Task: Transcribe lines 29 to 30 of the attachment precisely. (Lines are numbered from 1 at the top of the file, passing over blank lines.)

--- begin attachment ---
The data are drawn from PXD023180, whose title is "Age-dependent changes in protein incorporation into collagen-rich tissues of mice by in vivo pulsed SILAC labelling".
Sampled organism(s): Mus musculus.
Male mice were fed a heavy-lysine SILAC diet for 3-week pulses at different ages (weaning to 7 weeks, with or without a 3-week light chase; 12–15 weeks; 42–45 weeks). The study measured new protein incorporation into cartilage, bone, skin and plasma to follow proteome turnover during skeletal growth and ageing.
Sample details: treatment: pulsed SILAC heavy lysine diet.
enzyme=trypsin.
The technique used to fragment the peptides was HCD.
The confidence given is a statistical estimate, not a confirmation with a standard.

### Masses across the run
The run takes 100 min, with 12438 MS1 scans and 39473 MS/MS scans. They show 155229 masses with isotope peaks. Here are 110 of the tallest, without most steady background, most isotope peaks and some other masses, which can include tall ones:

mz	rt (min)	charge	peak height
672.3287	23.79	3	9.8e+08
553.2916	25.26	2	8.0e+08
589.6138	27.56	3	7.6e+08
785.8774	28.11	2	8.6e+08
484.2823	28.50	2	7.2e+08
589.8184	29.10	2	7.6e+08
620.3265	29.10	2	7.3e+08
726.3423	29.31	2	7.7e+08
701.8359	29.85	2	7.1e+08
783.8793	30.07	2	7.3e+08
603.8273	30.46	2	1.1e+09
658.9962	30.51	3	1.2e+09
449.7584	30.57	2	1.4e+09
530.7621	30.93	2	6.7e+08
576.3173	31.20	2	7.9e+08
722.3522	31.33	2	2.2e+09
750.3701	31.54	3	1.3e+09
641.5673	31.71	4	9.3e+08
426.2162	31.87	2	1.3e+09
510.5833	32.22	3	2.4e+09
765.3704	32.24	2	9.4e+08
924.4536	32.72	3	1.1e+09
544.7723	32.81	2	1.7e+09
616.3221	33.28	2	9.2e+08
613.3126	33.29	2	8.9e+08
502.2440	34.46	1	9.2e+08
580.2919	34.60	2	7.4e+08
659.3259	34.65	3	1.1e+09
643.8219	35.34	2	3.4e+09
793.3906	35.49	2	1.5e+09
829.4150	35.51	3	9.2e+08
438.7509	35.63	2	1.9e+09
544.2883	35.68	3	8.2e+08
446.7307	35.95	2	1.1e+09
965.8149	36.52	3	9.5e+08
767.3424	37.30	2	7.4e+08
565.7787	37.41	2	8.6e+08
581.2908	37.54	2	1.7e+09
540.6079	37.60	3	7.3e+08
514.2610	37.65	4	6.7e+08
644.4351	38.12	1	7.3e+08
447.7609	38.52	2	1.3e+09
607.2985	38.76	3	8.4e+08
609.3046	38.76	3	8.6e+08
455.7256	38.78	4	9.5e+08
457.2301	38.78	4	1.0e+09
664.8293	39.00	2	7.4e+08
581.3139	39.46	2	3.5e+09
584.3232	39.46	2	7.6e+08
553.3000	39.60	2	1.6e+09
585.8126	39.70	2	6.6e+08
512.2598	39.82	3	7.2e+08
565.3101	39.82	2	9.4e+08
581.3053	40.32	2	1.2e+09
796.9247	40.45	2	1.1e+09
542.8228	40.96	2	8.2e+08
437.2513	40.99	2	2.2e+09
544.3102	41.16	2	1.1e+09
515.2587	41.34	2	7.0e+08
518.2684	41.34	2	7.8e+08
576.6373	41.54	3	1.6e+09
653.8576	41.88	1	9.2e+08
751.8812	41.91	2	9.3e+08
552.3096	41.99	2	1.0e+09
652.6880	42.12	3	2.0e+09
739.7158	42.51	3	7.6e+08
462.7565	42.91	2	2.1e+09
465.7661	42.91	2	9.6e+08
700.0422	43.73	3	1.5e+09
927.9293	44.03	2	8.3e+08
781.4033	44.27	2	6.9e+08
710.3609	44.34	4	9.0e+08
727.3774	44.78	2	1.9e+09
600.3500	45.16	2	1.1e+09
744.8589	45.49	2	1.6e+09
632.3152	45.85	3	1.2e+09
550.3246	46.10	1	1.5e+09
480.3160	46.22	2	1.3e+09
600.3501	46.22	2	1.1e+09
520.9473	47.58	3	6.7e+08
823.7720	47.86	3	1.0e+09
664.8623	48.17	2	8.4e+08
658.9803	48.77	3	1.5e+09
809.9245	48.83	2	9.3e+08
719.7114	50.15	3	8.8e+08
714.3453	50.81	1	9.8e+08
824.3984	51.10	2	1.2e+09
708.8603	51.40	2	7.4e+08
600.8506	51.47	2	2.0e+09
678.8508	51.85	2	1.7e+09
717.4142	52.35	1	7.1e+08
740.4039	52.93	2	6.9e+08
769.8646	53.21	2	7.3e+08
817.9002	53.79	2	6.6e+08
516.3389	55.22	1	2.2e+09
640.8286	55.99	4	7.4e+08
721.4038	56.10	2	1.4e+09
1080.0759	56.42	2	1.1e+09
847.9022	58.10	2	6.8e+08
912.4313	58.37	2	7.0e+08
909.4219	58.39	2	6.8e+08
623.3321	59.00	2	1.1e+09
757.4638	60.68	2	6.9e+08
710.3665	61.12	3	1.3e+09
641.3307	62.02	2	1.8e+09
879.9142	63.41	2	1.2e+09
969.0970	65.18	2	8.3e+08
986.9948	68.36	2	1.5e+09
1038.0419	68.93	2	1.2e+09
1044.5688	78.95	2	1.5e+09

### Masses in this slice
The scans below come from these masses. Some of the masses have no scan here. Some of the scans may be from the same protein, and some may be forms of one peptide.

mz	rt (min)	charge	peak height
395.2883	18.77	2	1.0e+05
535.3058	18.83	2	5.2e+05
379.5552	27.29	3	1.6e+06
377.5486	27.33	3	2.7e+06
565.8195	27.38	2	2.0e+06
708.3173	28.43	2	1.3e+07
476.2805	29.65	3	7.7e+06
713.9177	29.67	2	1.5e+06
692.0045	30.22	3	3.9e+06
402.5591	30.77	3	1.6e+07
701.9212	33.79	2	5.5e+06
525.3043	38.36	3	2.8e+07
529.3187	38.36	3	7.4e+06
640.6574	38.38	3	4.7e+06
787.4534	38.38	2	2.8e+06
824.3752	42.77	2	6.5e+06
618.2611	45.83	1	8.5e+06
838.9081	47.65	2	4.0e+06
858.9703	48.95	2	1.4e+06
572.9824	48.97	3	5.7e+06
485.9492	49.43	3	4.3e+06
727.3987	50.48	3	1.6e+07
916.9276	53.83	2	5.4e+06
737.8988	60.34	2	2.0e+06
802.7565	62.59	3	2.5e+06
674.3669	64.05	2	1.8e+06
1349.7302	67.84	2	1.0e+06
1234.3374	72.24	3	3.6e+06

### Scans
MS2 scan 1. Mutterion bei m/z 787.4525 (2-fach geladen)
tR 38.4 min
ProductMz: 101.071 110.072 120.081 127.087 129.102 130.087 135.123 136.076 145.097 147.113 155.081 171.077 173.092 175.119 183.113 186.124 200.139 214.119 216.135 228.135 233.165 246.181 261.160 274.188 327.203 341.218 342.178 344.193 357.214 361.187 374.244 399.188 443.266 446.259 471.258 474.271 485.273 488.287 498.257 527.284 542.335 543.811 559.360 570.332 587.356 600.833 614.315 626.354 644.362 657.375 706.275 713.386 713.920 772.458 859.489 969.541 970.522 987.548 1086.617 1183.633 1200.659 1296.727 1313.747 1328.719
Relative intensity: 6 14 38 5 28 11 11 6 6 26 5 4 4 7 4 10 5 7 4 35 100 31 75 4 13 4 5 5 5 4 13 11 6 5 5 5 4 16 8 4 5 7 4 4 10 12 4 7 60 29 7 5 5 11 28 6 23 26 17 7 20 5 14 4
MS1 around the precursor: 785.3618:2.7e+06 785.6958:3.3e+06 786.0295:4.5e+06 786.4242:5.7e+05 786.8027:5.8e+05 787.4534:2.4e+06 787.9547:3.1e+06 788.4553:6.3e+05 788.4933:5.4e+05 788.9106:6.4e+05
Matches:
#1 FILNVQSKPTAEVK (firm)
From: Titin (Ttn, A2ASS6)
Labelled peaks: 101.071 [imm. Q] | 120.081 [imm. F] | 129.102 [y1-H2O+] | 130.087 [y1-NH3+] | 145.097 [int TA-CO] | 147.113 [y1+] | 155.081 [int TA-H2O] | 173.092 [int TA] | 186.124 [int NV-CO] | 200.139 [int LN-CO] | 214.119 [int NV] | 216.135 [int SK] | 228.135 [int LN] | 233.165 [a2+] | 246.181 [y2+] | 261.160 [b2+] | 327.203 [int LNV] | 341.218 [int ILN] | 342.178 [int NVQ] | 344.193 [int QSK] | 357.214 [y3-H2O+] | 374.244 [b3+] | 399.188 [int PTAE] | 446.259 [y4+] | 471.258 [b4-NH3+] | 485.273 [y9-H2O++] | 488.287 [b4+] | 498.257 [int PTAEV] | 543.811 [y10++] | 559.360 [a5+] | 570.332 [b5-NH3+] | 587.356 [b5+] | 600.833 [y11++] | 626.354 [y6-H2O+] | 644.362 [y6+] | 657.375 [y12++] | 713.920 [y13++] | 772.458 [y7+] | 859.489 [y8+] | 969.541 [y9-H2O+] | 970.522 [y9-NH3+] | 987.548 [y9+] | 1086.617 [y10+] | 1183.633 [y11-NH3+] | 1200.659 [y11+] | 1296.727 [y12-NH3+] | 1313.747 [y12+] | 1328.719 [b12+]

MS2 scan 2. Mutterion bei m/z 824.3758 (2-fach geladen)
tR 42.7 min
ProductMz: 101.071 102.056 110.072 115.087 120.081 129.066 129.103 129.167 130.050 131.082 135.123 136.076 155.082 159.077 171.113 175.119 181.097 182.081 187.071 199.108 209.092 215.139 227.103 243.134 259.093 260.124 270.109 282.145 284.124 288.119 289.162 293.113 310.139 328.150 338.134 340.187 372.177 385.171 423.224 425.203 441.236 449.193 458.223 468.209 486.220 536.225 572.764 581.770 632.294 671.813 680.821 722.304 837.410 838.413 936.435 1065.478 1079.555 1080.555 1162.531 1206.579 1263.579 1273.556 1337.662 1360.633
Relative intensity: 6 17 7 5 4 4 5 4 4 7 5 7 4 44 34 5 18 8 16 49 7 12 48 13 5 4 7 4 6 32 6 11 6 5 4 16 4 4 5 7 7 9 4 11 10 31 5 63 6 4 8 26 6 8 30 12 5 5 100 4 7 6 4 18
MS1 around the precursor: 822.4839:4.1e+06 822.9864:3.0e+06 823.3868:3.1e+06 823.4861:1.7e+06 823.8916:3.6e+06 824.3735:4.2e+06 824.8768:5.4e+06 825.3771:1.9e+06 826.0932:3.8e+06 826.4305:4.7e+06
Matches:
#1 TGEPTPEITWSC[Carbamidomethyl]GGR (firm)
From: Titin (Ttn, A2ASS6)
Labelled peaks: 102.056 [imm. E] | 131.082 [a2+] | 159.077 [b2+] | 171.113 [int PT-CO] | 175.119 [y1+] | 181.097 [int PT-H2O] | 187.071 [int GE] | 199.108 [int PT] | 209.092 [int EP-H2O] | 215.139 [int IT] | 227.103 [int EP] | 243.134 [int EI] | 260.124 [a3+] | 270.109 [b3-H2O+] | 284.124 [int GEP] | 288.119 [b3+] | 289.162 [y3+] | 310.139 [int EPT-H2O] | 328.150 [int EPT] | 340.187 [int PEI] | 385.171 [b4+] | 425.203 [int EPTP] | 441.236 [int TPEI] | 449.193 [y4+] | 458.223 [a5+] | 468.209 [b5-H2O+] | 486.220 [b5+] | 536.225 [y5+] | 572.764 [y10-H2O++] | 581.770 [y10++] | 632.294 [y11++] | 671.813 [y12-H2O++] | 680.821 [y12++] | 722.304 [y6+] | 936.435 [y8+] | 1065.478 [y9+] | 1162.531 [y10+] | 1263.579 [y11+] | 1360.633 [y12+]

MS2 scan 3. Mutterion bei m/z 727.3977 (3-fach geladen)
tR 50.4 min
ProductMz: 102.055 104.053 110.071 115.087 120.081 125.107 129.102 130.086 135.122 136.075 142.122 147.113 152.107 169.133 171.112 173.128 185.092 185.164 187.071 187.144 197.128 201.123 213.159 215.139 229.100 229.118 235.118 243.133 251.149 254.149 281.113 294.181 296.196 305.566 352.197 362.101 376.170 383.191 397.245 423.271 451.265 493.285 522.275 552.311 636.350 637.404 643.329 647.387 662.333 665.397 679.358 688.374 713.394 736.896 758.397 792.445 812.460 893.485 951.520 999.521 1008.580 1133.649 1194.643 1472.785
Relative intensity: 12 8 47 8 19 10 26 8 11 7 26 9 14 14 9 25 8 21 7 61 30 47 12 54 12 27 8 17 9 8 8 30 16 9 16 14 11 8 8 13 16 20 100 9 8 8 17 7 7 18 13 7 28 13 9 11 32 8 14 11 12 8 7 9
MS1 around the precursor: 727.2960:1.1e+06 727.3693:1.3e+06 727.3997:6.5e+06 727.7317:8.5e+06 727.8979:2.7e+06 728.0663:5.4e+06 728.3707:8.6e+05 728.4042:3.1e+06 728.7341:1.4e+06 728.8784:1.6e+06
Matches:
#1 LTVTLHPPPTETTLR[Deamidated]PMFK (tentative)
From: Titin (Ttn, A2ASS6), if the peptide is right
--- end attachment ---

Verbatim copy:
426.2162	31.87	2	1.3e+09
510.5833	32.22	3	2.4e+09